Chestnut Mountain Resort is open for business year-round with summer activities like disc golf, zip-lining, and water sports to keep guests occupied during warmer months. The lifts usually run from early December through St. Patrick’s Day, but like most resorts in the Midwest, the weather plays a huge role when it comes to ski season length. 

Daily ski and snowboard passes start at $65 and fluctuate based on the day and time. For kids under 6 years old, lift tickets are free with equipment rentals beginning at $35. Season passes and lodging bundles are also available. 

Lutsen Mountains ski area overlooking Lake Superior
Lutsen Mountains ski area.

4. Lutsen Mountains, Lutsen, Minnesota

Unlike other ski resorts in the Midwest, the Lutsen Mountains ski area is actually in the mountains (technically speaking). Consisting of four mountains—Moose, Mystery, Ullr, and Eagle—within the Sawtooth Mountain range that sits along the shores of Lake Superior, Lutsen Mountains is home to some of the highest skiing peaks in the region with a vertical rise of 1,088 feet. Known for its impressive size, Lutsen offers 1,000 acres of skiable land that includes terrain parks, 95 runs, backcountry trails, and tree skiing. Skiers and snowboarders will also enjoy clear views of Lake Superior.

Getting to Lutsen in the winter months can be a challenge, however. The nearest major U.S. city and airport is Duluth, Minnesota, nearly 2 hours away, or you can fly into Thunder Bay in Ontario, Canada, and drive 2 hours to the resort. Roads can become treacherous in this area, with an annual average of 120 inches of snowfall—but once you’re there, dining and lodging options are located nearby. Lutsen Mountains recommends an array of lodging, including two ski-in ski-out resorts, and for apres skiing activities, there are five on-mountain restaurants to enjoy.

Since Lutsen is located further north, the season usually stretches from the end of November through the end of April. In the summer, visitors can ride the gondolas for epic views of the Sawtooth Mountains and Lake Superior, canoe the Boundary Waters, and hike the many nearby trails—including the Superior Hiking Trail.

Lift tickets start at $10 for kids under 5 years old and range from $77 to $132, with free skiing for seniors who are older than 80 years old.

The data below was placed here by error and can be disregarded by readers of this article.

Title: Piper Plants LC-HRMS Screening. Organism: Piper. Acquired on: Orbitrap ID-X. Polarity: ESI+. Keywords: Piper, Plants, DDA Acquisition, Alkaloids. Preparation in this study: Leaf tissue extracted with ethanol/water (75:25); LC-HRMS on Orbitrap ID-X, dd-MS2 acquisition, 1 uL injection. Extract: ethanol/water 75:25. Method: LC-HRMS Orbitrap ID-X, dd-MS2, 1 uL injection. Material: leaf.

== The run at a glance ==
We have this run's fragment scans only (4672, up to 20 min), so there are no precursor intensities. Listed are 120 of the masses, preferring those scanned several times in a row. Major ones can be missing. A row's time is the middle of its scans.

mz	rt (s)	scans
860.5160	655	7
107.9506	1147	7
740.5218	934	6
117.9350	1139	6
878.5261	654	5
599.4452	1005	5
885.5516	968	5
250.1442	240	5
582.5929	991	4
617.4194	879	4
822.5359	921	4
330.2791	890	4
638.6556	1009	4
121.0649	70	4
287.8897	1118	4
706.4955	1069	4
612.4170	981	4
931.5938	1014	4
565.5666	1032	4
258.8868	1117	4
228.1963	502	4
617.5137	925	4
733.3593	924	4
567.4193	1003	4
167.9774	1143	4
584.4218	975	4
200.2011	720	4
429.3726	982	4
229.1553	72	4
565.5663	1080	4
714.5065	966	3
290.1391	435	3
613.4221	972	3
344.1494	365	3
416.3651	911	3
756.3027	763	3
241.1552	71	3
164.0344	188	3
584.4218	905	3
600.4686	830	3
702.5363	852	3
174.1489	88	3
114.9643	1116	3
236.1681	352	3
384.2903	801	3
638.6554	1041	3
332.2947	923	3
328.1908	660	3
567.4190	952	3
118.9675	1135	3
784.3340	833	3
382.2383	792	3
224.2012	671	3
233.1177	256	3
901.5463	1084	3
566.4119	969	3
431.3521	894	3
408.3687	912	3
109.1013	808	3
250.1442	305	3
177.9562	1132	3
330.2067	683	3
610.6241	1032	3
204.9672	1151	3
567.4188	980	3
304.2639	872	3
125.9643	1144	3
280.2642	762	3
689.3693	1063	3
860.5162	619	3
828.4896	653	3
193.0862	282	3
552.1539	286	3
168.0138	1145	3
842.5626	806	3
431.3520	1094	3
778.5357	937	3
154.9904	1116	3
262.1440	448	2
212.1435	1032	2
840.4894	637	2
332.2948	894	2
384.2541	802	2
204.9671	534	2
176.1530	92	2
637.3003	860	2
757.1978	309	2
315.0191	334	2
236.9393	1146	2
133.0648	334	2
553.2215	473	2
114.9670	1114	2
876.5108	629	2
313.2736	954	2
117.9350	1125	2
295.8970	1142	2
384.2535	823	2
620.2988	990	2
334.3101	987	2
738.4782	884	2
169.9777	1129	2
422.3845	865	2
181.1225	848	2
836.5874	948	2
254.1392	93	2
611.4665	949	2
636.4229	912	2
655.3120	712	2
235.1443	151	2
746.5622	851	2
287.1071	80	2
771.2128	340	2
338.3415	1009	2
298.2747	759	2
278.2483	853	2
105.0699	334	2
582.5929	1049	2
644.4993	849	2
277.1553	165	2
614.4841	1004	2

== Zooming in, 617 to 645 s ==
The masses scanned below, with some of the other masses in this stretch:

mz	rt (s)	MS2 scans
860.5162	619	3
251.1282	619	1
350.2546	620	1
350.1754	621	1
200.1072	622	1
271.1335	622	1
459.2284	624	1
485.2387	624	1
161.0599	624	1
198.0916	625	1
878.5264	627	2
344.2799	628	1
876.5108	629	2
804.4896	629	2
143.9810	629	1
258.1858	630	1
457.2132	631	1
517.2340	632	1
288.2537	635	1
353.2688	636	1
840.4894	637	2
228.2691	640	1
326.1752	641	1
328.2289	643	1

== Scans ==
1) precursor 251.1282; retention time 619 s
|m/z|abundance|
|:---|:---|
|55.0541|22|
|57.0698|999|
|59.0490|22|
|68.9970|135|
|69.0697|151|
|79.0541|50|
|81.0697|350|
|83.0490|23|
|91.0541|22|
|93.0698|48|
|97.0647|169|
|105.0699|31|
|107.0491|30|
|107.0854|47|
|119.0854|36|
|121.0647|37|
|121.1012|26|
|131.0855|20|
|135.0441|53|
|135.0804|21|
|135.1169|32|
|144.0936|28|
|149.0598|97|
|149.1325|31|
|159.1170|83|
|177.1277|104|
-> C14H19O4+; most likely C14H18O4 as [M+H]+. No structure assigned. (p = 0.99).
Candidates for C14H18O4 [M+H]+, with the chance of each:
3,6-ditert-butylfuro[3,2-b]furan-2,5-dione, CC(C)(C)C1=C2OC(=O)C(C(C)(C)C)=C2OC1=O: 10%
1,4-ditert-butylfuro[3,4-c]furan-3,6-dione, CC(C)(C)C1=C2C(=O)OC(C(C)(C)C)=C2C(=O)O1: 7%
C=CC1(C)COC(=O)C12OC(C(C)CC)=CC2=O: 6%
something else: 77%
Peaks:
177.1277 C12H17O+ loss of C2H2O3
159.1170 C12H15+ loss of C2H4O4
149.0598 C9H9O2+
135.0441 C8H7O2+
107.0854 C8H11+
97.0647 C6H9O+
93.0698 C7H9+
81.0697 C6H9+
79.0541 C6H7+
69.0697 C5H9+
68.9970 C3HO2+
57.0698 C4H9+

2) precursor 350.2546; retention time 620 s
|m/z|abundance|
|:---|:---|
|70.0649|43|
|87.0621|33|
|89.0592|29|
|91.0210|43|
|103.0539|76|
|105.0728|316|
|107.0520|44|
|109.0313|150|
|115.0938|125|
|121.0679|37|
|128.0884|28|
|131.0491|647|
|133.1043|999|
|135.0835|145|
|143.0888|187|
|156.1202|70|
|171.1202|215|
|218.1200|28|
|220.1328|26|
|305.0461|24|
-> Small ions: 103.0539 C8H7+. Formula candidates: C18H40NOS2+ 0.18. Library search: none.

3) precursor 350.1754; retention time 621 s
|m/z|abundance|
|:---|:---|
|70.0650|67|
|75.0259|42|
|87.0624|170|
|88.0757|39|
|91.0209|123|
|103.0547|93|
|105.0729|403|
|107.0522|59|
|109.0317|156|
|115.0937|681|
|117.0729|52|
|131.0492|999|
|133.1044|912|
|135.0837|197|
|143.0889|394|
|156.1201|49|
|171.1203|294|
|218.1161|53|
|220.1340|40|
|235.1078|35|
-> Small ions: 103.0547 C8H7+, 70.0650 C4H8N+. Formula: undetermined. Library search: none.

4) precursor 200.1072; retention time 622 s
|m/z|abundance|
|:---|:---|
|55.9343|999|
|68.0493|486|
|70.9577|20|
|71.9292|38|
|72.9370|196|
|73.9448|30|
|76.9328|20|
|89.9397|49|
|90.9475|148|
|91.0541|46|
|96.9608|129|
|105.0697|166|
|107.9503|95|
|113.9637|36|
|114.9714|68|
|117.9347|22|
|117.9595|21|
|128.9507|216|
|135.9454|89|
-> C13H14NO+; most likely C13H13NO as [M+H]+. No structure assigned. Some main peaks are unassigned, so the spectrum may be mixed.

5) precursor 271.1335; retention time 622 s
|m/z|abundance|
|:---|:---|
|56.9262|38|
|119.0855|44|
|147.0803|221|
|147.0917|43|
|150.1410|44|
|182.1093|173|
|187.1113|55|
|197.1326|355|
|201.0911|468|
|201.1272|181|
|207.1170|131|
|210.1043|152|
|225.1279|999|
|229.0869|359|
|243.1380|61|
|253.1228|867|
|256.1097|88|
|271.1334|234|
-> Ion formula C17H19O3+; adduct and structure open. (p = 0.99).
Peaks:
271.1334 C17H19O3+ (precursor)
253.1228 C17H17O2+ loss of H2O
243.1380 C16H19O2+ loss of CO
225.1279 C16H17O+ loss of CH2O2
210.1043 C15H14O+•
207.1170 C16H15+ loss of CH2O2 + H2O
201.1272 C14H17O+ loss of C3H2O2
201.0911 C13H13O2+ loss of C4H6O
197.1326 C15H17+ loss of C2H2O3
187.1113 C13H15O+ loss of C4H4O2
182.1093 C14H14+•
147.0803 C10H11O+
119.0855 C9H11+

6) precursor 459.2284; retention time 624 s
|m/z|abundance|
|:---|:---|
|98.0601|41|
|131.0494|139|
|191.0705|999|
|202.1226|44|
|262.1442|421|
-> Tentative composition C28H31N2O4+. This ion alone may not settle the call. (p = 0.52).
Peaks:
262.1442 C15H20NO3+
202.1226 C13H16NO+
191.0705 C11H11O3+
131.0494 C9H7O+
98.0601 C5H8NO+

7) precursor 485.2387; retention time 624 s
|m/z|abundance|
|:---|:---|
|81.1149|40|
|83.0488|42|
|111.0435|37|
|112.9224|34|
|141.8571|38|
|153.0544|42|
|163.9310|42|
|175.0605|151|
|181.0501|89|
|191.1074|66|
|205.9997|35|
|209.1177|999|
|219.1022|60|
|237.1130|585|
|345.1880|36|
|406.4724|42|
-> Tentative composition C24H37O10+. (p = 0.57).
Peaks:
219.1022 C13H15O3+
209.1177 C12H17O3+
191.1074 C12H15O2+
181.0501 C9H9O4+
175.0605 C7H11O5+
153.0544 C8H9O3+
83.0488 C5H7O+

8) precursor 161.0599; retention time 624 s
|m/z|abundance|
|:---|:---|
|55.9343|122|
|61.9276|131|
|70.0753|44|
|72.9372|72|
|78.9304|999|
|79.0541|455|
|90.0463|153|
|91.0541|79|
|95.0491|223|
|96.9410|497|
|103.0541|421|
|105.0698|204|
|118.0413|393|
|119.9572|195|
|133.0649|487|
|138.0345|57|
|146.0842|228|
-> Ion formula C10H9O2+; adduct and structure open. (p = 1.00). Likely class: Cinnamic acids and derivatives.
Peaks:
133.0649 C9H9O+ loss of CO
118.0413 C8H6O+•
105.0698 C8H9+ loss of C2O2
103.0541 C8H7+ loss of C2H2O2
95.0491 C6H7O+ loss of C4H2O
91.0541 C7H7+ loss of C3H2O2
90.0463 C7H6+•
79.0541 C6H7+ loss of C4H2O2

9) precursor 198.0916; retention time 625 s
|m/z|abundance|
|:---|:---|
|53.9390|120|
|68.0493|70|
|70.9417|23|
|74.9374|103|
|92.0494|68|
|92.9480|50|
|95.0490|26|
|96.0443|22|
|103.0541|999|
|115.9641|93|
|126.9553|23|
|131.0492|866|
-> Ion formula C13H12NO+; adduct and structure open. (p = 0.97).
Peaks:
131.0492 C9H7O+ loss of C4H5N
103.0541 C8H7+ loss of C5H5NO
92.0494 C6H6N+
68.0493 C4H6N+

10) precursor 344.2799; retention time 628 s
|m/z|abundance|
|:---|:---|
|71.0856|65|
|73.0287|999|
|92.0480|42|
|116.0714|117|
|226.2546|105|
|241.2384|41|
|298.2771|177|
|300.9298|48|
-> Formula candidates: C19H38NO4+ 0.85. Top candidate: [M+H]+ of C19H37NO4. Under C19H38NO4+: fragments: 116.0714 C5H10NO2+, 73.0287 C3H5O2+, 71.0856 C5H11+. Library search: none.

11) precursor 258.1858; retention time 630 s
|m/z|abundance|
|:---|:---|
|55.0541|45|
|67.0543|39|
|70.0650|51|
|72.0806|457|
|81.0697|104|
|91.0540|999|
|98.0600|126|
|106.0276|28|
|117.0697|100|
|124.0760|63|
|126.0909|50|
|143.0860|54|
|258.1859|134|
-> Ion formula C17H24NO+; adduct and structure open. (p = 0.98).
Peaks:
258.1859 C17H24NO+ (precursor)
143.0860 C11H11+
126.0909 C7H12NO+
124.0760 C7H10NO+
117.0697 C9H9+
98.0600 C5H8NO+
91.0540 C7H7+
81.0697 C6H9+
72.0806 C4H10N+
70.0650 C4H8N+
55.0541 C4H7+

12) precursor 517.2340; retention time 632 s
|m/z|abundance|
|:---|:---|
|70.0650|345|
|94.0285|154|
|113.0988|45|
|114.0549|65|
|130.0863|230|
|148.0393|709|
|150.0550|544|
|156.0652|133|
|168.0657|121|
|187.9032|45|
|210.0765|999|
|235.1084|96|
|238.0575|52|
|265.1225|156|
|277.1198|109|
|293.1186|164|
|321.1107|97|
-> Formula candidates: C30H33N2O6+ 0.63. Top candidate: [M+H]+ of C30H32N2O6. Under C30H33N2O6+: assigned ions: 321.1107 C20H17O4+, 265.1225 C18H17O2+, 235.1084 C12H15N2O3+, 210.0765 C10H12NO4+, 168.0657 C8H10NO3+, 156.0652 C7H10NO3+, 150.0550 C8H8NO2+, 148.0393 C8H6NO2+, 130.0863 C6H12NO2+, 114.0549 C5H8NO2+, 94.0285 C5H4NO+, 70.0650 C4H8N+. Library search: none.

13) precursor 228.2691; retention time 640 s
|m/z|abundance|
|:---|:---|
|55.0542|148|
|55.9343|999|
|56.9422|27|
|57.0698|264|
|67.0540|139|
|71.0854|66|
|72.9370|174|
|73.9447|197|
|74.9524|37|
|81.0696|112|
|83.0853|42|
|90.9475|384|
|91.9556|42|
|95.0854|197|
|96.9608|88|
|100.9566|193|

Overlooking Granite Peak ski area in Rib Mountain State Park.
Granite Peak. | Photo courtesy Granite Peak

5. Granite Peak Ski Area, Wausau, Wisconsin

Since 1937, Granite Peak Ski Area has been a skiing destination for Wisconsinites and Midwesterners alike. Located in Rib Mountain State Park, Granite is the largest ski resort in the state and home to one of the most sophisticated lift systems in the Midwest—a high-speed, six-seater chairlift. The resort also offers more than 200 acres of skiable land, 60 runs, four terrain parks, four mogul runs, seven tree trails, and 700 feet of vertical. Granite invested $2.5 million in snowmaking upgrades in 2021 for longer ski and snowboarding seasons, and is known for slope-side events like the Badger State Winter Games, New Year’s Eve parties, winter carnivals, Midwest Masters Championship, and more. 

Granite Peak doesn’t offer lodging on-site but partners with several hotels in downtown Wausau, which is 10 minutes away and also where you’ll find apres ski dining and entertainment options. It’s only 90 minutes from both Green Bay and Eau Claire, and less than a 3-hour drive from Madison, making it an ideal day trip adventure for those in surrounding cities. 

With 75 inches of average yearly snowfall, Granite Peak is generally open from December through April. While the ski area isn’t open after the season ends, Rib Mountain State Park offers plenty of outdoor recreation year-round—including new snowshoeing trails. 

Lift tickets for Granite Peak must be purchased online in advance with daily passes ranging from $39 to $105 depending on your age, the date, and time of day. Youth, senior, and military discounts are available with proper identification. 

6. Mount Bohemia, Mohawk, Michigan

Mount Bohemia is a standout when it comes to skiing in the Midwest. Located in Michigan’s Upper Peninsula in the Keweenaw Peninsula, this ski destination receives an average of 273 inches of snowfall per year—150 inches more than Colorado ski cities like Vail and Breckenridge. Outside of large snow amounts, Bohemia is widely known for its expert-level runs and rugged terrain that can be challenging for even the most experienced skiers and snowboarders. With 585 skiable acres, a 900-foot vertical, more than 100 runs, two chairlifts, and four shuttle buses—to pick you up from the backcountry runs—Mount Bohemia will undoubtedly put your skills to the test, and isn’t for beginner skiers and snowboarders. 

Unless you’re a local Yooper, traveling to the Keweenaw Peninsula can be challenging. Houghton is the closest town to Mount Bohemia with an airport and 45-minute drive (weather permitting), but from major Midwest cities, expect anywhere from a 4- to 10-hour travel time. Once you’re there, cabin and yurt rentals are available on-site and in nearby Mohawk, along with dining and entertainment options. All lodging reservations can be made online through Mount Bohemia.

Despite the significant snowfall, Bohemia typically opens in December with the season ending in March or April. Saturday tickets are reserved for season pass holders only, so plan your trip accordingly. 

Daily passes cost $85 but won’t be available for Saturday purchases. If you plan to visit on a Saturday, a seasonal pass will be required. For the most up-to-date mountain and lodging information, call Mount Bohemia at 906-360-7240.